When Inbar and Lammers contacted S.P.S.P. members a second time, six months later, they found that the second element of Haidt’s assertion—that the climate in social psychology was harsh for conservative thinkers—was on point. This time, after revealing their general political leanings, the participants were asked about the environment in the field: How hostile did they think it was? Did they feel free to express their political ideas? As the degree of conservatism rose, so, too, did the hostility that people experienced. Conservatives really were significantly more afraid to speak out. Meanwhile, the liberals thought that tolerance was high for everyone. The more liberal they were, the less they thought discrimination of any sort would take place.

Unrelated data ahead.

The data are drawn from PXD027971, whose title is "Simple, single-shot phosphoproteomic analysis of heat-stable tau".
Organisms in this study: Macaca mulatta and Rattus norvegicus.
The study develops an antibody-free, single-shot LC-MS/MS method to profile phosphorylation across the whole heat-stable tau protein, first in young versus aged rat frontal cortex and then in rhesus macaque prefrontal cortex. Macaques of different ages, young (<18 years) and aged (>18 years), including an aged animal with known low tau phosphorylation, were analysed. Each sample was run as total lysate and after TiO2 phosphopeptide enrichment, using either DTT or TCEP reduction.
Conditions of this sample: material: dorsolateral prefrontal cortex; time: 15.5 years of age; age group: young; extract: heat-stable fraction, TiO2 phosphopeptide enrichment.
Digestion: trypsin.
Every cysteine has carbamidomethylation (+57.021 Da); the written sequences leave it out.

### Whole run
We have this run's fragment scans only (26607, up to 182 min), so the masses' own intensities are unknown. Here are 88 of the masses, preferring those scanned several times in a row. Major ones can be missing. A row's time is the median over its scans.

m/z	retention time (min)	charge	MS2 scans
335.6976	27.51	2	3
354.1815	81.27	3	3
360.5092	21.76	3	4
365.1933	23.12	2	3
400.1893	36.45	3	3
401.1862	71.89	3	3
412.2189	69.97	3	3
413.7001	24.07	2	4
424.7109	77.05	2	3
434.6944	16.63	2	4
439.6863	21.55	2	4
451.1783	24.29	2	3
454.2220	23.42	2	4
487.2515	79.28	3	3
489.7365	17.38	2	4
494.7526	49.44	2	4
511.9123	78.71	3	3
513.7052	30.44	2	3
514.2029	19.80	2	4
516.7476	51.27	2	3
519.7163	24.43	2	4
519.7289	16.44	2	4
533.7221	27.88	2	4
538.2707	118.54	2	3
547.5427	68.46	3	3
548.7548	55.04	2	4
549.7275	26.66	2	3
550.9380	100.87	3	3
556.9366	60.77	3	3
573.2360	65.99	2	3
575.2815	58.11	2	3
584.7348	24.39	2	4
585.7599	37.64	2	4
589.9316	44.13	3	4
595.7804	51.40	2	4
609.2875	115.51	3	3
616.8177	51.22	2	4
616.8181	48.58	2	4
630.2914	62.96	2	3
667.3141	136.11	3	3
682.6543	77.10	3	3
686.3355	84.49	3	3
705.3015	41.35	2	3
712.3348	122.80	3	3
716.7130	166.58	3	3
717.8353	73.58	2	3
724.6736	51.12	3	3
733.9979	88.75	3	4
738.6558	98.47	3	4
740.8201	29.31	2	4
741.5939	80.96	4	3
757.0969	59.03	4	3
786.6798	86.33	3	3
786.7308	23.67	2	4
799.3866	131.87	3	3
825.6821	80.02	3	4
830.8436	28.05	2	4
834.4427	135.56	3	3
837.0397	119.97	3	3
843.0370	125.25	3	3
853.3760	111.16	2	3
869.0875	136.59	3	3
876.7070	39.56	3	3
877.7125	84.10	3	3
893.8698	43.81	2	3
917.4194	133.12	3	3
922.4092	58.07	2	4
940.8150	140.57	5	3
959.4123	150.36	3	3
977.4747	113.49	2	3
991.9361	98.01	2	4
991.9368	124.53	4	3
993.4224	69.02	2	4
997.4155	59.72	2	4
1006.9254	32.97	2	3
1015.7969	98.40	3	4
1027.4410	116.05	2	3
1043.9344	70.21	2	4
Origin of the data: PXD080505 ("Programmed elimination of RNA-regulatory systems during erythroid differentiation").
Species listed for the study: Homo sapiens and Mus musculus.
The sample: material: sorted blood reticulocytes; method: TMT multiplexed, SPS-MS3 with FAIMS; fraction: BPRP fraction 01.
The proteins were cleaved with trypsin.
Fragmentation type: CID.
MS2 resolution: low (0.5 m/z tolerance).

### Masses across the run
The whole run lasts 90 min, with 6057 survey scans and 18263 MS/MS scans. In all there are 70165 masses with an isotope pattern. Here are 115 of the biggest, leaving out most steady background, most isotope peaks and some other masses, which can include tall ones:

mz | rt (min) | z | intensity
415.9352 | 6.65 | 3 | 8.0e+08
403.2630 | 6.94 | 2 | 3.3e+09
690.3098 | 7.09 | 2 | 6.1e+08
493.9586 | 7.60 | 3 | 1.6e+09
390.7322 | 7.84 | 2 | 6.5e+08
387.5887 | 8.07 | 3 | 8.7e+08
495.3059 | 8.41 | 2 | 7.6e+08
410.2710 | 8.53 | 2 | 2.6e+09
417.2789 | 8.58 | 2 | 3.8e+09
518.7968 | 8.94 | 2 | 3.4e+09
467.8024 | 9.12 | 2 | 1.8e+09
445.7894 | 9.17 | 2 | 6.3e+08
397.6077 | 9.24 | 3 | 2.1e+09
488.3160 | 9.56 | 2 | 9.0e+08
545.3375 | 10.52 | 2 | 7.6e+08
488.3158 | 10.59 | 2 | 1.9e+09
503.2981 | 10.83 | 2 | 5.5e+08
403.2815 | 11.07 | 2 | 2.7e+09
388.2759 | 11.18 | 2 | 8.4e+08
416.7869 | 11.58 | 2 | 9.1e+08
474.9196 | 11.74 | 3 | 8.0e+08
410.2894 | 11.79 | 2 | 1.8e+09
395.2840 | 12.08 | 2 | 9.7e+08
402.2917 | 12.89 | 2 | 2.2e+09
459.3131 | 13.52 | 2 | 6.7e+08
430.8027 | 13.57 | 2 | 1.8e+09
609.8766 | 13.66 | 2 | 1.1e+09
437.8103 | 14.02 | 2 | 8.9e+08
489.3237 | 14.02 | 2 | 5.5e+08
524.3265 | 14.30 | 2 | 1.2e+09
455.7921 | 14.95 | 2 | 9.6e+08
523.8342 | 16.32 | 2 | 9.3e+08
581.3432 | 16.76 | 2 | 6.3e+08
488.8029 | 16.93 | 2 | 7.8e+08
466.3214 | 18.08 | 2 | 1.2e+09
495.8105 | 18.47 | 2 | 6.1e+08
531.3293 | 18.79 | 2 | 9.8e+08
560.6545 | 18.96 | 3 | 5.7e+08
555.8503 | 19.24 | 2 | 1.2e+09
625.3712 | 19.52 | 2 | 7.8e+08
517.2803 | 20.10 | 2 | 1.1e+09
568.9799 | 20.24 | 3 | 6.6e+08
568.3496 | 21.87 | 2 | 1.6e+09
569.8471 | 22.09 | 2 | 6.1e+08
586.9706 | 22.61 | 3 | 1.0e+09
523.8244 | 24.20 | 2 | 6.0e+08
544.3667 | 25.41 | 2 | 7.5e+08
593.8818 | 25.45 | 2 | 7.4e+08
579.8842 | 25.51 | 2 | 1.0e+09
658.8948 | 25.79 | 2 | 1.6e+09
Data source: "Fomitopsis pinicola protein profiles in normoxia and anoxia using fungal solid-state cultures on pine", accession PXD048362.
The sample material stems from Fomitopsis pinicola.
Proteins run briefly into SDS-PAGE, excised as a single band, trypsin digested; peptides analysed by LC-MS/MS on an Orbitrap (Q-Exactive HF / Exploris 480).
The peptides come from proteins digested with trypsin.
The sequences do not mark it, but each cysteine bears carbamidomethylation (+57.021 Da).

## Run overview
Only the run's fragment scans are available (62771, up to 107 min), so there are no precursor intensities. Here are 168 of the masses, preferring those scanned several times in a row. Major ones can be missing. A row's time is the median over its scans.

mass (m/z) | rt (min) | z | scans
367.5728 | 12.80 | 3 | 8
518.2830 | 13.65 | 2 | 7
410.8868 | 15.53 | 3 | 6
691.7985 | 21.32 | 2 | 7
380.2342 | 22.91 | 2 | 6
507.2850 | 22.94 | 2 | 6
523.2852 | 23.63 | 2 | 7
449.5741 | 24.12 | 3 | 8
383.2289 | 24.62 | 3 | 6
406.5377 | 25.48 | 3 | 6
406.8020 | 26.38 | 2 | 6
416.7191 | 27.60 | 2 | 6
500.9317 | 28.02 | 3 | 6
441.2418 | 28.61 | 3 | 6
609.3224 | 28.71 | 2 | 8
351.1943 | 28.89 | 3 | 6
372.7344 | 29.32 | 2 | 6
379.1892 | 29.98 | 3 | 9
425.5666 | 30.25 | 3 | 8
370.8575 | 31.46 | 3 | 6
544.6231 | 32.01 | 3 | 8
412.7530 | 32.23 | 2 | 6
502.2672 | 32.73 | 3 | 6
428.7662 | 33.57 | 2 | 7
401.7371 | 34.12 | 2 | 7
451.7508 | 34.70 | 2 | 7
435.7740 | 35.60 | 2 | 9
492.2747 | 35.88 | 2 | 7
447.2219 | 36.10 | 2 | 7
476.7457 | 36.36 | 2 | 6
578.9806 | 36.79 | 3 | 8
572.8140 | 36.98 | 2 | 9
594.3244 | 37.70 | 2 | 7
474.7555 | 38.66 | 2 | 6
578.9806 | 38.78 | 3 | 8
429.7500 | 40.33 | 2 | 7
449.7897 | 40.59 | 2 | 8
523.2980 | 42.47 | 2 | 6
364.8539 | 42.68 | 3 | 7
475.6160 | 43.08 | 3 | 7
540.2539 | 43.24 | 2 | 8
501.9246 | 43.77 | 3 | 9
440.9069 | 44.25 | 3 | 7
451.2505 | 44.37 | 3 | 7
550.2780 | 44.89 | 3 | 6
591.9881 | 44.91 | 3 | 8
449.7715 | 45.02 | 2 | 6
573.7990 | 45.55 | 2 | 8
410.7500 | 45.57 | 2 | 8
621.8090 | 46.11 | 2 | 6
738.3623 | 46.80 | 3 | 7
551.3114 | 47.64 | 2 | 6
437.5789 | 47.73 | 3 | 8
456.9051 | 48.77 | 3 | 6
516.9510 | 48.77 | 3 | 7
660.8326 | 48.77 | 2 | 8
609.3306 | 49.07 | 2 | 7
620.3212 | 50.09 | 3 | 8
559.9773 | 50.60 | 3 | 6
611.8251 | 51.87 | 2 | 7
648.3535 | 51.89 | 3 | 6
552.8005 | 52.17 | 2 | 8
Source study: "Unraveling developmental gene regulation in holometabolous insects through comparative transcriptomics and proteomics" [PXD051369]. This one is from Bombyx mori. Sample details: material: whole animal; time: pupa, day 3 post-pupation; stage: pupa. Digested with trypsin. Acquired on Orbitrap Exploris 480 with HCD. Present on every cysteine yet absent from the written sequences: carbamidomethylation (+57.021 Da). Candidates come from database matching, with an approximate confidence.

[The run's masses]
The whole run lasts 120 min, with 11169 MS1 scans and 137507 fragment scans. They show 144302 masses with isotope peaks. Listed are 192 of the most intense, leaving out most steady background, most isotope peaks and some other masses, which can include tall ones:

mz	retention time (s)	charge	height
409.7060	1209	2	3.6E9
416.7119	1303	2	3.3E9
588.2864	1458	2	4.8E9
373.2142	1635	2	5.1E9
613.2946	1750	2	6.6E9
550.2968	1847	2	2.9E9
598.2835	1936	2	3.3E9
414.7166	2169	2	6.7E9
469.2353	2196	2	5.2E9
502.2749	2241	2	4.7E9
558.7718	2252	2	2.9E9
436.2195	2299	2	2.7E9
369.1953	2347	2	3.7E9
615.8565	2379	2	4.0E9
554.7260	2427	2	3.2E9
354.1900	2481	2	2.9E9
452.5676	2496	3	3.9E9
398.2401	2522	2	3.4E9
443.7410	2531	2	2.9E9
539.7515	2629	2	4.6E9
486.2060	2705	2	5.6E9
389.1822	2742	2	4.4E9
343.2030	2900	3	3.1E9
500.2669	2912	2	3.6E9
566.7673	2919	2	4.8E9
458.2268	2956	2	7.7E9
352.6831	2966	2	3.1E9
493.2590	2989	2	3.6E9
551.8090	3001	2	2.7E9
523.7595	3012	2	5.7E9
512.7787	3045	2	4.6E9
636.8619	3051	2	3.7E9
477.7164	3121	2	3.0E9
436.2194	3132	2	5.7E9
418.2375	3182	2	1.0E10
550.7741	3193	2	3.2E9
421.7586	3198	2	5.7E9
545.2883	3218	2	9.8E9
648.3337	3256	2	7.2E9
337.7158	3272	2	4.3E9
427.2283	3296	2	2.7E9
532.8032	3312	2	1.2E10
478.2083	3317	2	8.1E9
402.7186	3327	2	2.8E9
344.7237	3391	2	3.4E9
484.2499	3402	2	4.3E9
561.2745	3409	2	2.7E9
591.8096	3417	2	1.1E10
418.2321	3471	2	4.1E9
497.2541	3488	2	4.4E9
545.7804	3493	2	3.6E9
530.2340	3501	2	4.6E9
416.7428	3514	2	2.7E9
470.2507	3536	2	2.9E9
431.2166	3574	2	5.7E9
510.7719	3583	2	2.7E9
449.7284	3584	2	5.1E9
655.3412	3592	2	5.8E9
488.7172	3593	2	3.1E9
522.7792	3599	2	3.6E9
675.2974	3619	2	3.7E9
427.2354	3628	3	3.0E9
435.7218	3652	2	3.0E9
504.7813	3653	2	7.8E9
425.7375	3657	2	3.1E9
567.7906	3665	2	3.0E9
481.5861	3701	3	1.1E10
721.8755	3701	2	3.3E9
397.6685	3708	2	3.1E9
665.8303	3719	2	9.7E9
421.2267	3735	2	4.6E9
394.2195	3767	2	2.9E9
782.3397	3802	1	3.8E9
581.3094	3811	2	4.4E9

As a final step, the team asked each person a series of questions to see how willing she would personally be to do something that could be considered discrimination against a conservative. Here, an interesting disconnect emerged between self-perception—does my field discriminate?—and theoretical responses about behaviors. Over all, close to nineteen per cent reported that they would have a bias against a conservative-leaning paper; twenty-four per cent, against a conservative-leaning grant application; fourteen per cent, against inviting a conservative to a symposium; and thirty-seven and a half per cent, against choosing a conservative as a future colleague. They persisted in saying that no discrimination existed, yet their theoretical behaviors belied that idealized reality.